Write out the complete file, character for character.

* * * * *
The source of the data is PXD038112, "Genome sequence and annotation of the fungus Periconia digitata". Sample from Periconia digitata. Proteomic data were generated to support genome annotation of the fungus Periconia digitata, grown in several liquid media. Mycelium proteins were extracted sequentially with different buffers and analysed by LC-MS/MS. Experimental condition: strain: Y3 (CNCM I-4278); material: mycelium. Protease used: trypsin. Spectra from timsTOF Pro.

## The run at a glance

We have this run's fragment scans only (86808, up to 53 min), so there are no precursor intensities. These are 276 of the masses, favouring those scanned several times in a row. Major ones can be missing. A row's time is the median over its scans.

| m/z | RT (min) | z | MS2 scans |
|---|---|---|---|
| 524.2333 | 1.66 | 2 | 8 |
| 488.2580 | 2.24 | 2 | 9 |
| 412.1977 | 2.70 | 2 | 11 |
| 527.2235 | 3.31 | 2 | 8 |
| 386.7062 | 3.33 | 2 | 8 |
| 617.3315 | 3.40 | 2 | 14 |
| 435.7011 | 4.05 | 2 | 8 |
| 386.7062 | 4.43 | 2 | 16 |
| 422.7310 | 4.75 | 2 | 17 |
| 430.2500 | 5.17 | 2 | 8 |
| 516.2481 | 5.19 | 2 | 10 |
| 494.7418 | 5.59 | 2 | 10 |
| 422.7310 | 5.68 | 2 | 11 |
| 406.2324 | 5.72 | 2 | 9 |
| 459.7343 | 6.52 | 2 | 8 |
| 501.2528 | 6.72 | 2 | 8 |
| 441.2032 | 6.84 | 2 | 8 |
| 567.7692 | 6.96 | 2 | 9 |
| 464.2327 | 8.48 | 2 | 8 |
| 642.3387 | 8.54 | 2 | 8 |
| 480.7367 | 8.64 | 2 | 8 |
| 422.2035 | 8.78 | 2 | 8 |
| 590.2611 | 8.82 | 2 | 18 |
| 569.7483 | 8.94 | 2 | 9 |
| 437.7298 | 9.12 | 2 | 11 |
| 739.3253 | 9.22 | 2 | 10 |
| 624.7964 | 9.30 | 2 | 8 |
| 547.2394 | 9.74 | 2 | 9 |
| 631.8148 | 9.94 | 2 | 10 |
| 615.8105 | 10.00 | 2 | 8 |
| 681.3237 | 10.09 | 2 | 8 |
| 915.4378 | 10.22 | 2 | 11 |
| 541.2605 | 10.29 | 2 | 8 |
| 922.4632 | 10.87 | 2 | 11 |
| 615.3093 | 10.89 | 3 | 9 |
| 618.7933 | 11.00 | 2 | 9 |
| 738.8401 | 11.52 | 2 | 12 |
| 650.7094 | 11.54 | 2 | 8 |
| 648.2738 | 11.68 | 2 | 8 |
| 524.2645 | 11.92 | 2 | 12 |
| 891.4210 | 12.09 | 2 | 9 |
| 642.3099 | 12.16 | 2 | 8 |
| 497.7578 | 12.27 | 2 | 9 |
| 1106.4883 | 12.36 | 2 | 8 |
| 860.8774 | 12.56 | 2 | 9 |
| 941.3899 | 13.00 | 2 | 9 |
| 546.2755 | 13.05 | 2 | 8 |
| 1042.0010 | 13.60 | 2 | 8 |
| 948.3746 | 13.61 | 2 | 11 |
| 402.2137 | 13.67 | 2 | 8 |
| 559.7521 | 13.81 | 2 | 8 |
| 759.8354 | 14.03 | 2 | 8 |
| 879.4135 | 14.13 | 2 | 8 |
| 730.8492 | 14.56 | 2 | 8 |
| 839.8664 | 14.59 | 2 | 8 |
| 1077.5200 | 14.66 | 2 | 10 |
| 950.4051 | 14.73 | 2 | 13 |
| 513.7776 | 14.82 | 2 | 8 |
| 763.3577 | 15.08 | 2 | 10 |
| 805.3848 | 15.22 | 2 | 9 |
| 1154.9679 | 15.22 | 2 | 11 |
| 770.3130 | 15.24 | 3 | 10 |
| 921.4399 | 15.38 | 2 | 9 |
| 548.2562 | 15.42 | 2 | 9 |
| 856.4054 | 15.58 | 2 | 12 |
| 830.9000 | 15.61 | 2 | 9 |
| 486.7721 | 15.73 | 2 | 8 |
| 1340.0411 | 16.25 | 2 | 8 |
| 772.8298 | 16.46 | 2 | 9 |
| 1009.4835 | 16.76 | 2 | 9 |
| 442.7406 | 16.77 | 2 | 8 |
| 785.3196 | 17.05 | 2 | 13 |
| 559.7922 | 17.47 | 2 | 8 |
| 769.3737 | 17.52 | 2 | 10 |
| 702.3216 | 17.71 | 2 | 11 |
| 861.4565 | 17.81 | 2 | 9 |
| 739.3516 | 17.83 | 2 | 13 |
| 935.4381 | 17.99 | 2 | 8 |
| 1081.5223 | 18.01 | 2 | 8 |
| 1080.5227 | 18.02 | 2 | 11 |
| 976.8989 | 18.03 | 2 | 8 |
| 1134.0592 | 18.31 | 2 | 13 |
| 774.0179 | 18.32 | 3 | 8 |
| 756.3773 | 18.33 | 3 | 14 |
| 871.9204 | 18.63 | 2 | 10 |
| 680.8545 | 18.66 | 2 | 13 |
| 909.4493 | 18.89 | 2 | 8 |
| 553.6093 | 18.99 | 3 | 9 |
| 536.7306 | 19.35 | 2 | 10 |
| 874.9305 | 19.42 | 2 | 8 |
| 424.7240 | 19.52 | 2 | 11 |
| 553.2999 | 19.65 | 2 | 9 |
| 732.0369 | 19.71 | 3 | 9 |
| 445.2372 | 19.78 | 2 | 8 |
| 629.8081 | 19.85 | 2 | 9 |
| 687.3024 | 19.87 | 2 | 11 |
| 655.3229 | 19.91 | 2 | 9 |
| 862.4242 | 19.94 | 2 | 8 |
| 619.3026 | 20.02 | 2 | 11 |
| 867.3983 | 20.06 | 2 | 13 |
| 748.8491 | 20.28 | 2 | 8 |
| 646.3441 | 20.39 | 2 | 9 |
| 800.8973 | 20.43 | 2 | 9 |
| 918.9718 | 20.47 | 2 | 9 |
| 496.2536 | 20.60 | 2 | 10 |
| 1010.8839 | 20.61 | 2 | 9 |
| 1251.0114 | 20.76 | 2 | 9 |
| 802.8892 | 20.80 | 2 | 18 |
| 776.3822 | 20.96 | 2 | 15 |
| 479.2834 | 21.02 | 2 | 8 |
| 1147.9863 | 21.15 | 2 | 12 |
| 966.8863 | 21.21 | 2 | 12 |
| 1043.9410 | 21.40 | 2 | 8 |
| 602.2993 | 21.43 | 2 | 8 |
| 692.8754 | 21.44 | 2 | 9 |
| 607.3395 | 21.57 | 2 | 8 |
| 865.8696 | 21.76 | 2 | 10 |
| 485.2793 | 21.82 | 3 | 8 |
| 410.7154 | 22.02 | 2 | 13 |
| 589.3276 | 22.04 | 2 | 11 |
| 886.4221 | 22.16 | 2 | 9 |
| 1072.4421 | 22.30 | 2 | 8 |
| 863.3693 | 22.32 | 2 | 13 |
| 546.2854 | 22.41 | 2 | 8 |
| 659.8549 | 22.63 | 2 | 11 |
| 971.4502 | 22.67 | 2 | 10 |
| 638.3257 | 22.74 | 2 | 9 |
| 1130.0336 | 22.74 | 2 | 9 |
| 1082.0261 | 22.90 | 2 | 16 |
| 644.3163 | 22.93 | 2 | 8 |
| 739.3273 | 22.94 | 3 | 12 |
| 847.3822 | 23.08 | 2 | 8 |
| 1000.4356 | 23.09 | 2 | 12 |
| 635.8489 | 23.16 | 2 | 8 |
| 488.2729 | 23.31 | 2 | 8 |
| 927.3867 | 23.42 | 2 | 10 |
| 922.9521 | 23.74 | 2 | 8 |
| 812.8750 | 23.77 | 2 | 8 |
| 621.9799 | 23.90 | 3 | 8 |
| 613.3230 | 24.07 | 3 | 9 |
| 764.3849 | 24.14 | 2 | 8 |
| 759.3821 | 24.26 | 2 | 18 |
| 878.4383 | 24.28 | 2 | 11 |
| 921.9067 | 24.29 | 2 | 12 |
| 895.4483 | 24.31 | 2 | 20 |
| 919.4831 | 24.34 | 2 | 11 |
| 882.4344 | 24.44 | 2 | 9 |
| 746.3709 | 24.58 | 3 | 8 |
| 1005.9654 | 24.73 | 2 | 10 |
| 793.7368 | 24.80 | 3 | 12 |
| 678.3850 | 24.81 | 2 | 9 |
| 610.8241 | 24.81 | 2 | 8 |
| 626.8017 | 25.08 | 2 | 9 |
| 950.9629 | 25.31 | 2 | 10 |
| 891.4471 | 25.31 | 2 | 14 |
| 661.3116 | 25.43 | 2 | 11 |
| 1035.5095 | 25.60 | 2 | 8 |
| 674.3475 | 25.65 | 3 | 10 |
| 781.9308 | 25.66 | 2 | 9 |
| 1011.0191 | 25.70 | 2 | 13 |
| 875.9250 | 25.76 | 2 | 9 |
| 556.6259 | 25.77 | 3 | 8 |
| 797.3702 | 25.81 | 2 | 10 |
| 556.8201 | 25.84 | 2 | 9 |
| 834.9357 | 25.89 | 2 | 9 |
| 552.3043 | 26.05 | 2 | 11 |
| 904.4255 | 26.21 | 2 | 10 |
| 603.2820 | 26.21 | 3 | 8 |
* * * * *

The source of the data is PXD038112, "Genome sequence and annotation of the fungus Periconia digitata". Sample from Periconia digitata. Proteomic data were generated to support genome annotation of the fungus Periconia digitata, grown in several liquid media. Mycelium proteins were extracted sequentially with different buffers and analysed by LC-MS/MS. Experimental condition: strain: Y3 (CNCM I-4278); material: mycelium. Protease used: trypsin. Spectra from timsTOF Pro.

## The run at a glance

We have this run's fragment scans only (86808, up to 53 min), so there are no precursor intensities. These are 276 of the masses, favouring those scanned several times in a row. Major ones can be missing. A row's time is the median over its scans.

| m/z | RT (min) | z | MS2 scans |
|---|---|---|---|
| 524.2333 | 1.66 | 2 | 8 |
| 488.2580 | 2.24 | 2 | 9 |
| 412.1977 | 2.70 | 2 | 11 |
| 527.2235 | 3.31 | 2 | 8 |
| 386.7062 | 3.33 | 2 | 8 |
| 617.3315 | 3.40 | 2 | 14 |
| 435.7011 | 4.05 | 2 | 8 |
| 386.7062 | 4.43 | 2 | 16 |
| 422.7310 | 4.75 | 2 | 17 |
| 430.2500 | 5.17 | 2 | 8 |
| 516.2481 | 5.19 | 2 | 10 |
| 494.7418 | 5.59 | 2 | 10 |
| 422.7310 | 5.68 | 2 | 11 |
| 406.2324 | 5.72 | 2 | 9 |
| 459.7343 | 6.52 | 2 | 8 |
| 501.2528 | 6.72 | 2 | 8 |
| 441.2032 | 6.84 | 2 | 8 |
| 567.7692 | 6.96 | 2 | 9 |
| 464.2327 | 8.48 | 2 | 8 |
| 642.3387 | 8.54 | 2 | 8 |
| 480.7367 | 8.64 | 2 | 8 |
| 422.2035 | 8.78 | 2 | 8 |
| 590.2611 | 8.82 | 2 | 18 |
| 569.7483 | 8.94 | 2 | 9 |
| 437.7298 | 9.12 | 2 | 11 |
| 739.3253 | 9.22 | 2 | 10 |
| 624.7964 | 9.30 | 2 | 8 |
| 547.2394 | 9.74 | 2 | 9 |
| 631.8148 | 9.94 | 2 | 10 |
| 615.8105 | 10.00 | 2 | 8 |
| 681.3237 | 10.09 | 2 | 8 |
| 915.4378 | 10.22 | 2 | 11 |
| 541.2605 | 10.29 | 2 | 8 |
| 922.4632 | 10.87 | 2 | 11 |
| 615.3093 | 10.89 | 3 | 9 |
| 618.7933 | 11.00 | 2 | 9 |
| 738.8401 | 11.52 | 2 | 12 |
| 650.7094 | 11.54 | 2 | 8 |
| 648.2738 | 11.68 | 2 | 8 |
| 524.2645 | 11.92 | 2 | 12 |
| 891.4210 | 12.09 | 2 | 9 |
| 642.3099 | 12.16 | 2 | 8 |
| 497.7578 | 12.27 | 2 | 9 |
| 1106.4883 | 12.36 | 2 | 8 |
| 860.8774 | 12.56 | 2 | 9 |
| 941.3899 | 13.00 | 2 | 9 |
| 546.2755 | 13.05 | 2 | 8 |
| 1042.0010 | 13.60 | 2 | 8 |
| 948.3746 | 13.61 | 2 | 11 |
| 402.2137 | 13.67 | 2 | 8 |
| 559.7521 | 13.81 | 2 | 8 |
| 759.8354 | 14.03 | 2 | 8 |
| 879.4135 | 14.13 | 2 | 8 |
| 730.8492 | 14.56 | 2 | 8 |
| 839.8664 | 14.59 | 2 | 8 |
| 1077.5200 | 14.66 | 2 | 10 |
| 950.4051 | 14.73 | 2 | 13 |
| 513.7776 | 14.82 | 2 | 8 |
| 763.3577 | 15.08 | 2 | 10 |
| 805.3848 | 15.22 | 2 | 9 |
| 1154.9679 | 15.22 | 2 | 11 |
| 770.3130 | 15.24 | 3 | 10 |
| 921.4399 | 15.38 | 2 | 9 |
| 548.2562 | 15.42 | 2 | 9 |
| 856.4054 | 15.58 | 2 | 12 |
| 830.9000 | 15.61 | 2 | 9 |
| 486.7721 | 15.73 | 2 | 8 |
| 1340.0411 | 16.25 | 2 | 8 |
| 772.8298 | 16.46 | 2 | 9 |
| 1009.4835 | 16.76 | 2 | 9 |
| 442.7406 | 16.77 | 2 | 8 |
| 785.3196 | 17.05 | 2 | 13 |
| 559.7922 | 17.47 | 2 | 8 |
| 769.3737 | 17.52 | 2 | 10 |
| 702.3216 | 17.71 | 2 | 11 |
| 861.4565 | 17.81 | 2 | 9 |
| 739.3516 | 17.83 | 2 | 13 |
| 935.4381 | 17.99 | 2 | 8 |
| 1081.5223 | 18.01 | 2 | 8 |
| 1080.5227 | 18.02 | 2 | 11 |
| 976.8989 | 18.03 | 2 | 8 |
| 1134.0592 | 18.31 | 2 | 13 |
| 774.0179 | 18.32 | 3 | 8 |
| 756.3773 | 18.33 | 3 | 14 |
| 871.9204 | 18.63 | 2 | 10 |
| 680.8545 | 18.66 | 2 | 13 |
| 909.4493 | 18.89 | 2 | 8 |
| 553.6093 | 18.99 | 3 | 9 |
| 536.7306 | 19.35 | 2 | 10 |
| 874.9305 | 19.42 | 2 | 8 |
| 424.7240 | 19.52 | 2 | 11 |
| 553.2999 | 19.65 | 2 | 9 |
| 732.0369 | 19.71 | 3 | 9 |
| 445.2372 | 19.78 | 2 | 8 |
| 629.8081 | 19.85 | 2 | 9 |
| 687.3024 | 19.87 | 2 | 11 |
| 655.3229 | 19.91 | 2 | 9 |
| 862.4242 | 19.94 | 2 | 8 |
| 619.3026 | 20.02 | 2 | 11 |
| 867.3983 | 20.06 | 2 | 13 |
| 748.8491 | 20.28 | 2 | 8 |
| 646.3441 | 20.39 | 2 | 9 |
| 800.8973 | 20.43 | 2 | 9 |
| 918.9718 | 20.47 | 2 | 9 |
| 496.2536 | 20.60 | 2 | 10 |
| 1010.8839 | 20.61 | 2 | 9 |
| 1251.0114 | 20.76 | 2 | 9 |
| 802.8892 | 20.80 | 2 | 18 |
| 776.3822 | 20.96 | 2 | 15 |
| 479.2834 | 21.02 | 2 | 8 |
| 1147.9863 | 21.15 | 2 | 12 |
| 966.8863 | 21.21 | 2 | 12 |
| 1043.9410 | 21.40 | 2 | 8 |
| 602.2993 | 21.43 | 2 | 8 |
| 692.8754 | 21.44 | 2 | 9 |
| 607.3395 | 21.57 | 2 | 8 |
| 865.8696 | 21.76 | 2 | 10 |
| 485.2793 | 21.82 | 3 | 8 |
| 410.7154 | 22.02 | 2 | 13 |
| 589.3276 | 22.04 | 2 | 11 |
| 886.4221 | 22.16 | 2 | 9 |
| 1072.4421 | 22.30 | 2 | 8 |
| 863.3693 | 22.32 | 2 | 13 |
| 546.2854 | 22.41 | 2 | 8 |
| 659.8549 | 22.63 | 2 | 11 |
| 971.4502 | 22.67 | 2 | 10 |
| 638.3257 | 22.74 | 2 | 9 |
| 1130.0336 | 22.74 | 2 | 9 |
| 1082.0261 | 22.90 | 2 | 16 |
| 644.3163 | 22.93 | 2 | 8 |
| 739.3273 | 22.94 | 3 | 12 |
| 847.3822 | 23.08 | 2 | 8 |
| 1000.4356 | 23.09 | 2 | 12 |
| 635.8489 | 23.16 | 2 | 8 |
| 488.2729 | 23.31 | 2 | 8 |
| 927.3867 | 23.42 | 2 | 10 |
| 922.9521 | 23.74 | 2 | 8 |
| 812.8750 | 23.77 | 2 | 8 |
| 621.9799 | 23.90 | 3 | 8 |
| 613.3230 | 24.07 | 3 | 9 |
| 764.3849 | 24.14 | 2 | 8 |
| 759.3821 | 24.26 | 2 | 18 |
| 878.4383 | 24.28 | 2 | 11 |
| 921.9067 | 24.29 | 2 | 12 |
| 895.4483 | 24.31 | 2 | 20 |
| 919.4831 | 24.34 | 2 | 11 |
| 882.4344 | 24.44 | 2 | 9 |
| 746.3709 | 24.58 | 3 | 8 |
| 1005.9654 | 24.73 | 2 | 10 |
| 793.7368 | 24.80 | 3 | 12 |
| 678.3850 | 24.81 | 2 | 9 |
| 610.8241 | 24.81 | 2 | 8 |
| 626.8017 | 25.08 | 2 | 9 |
| 950.9629 | 25.31 | 2 | 10 |
| 891.4471 | 25.31 | 2 | 14 |
| 661.3116 | 25.43 | 2 | 11 |
| 1035.5095 | 25.60 | 2 | 8 |
| 674.3475 | 25.65 | 3 | 10 |
| 781.9308 | 25.66 | 2 | 9 |
| 1011.0191 | 25.70 | 2 | 13 |
| 875.9250 | 25.76 | 2 | 9 |
| 556.6259 | 25.77 | 3 | 8 |
| 797.3702 | 25.81 | 2 | 10 |
| 556.8201 | 25.84 | 2 | 9 |
| 834.9357 | 25.89 | 2 | 9 |
| 552.3043 | 26.05 | 2 | 11 |
| 904.4255 | 26.21 | 2 | 10 |
| 603.2820 | 26.21 | 3 | 8 |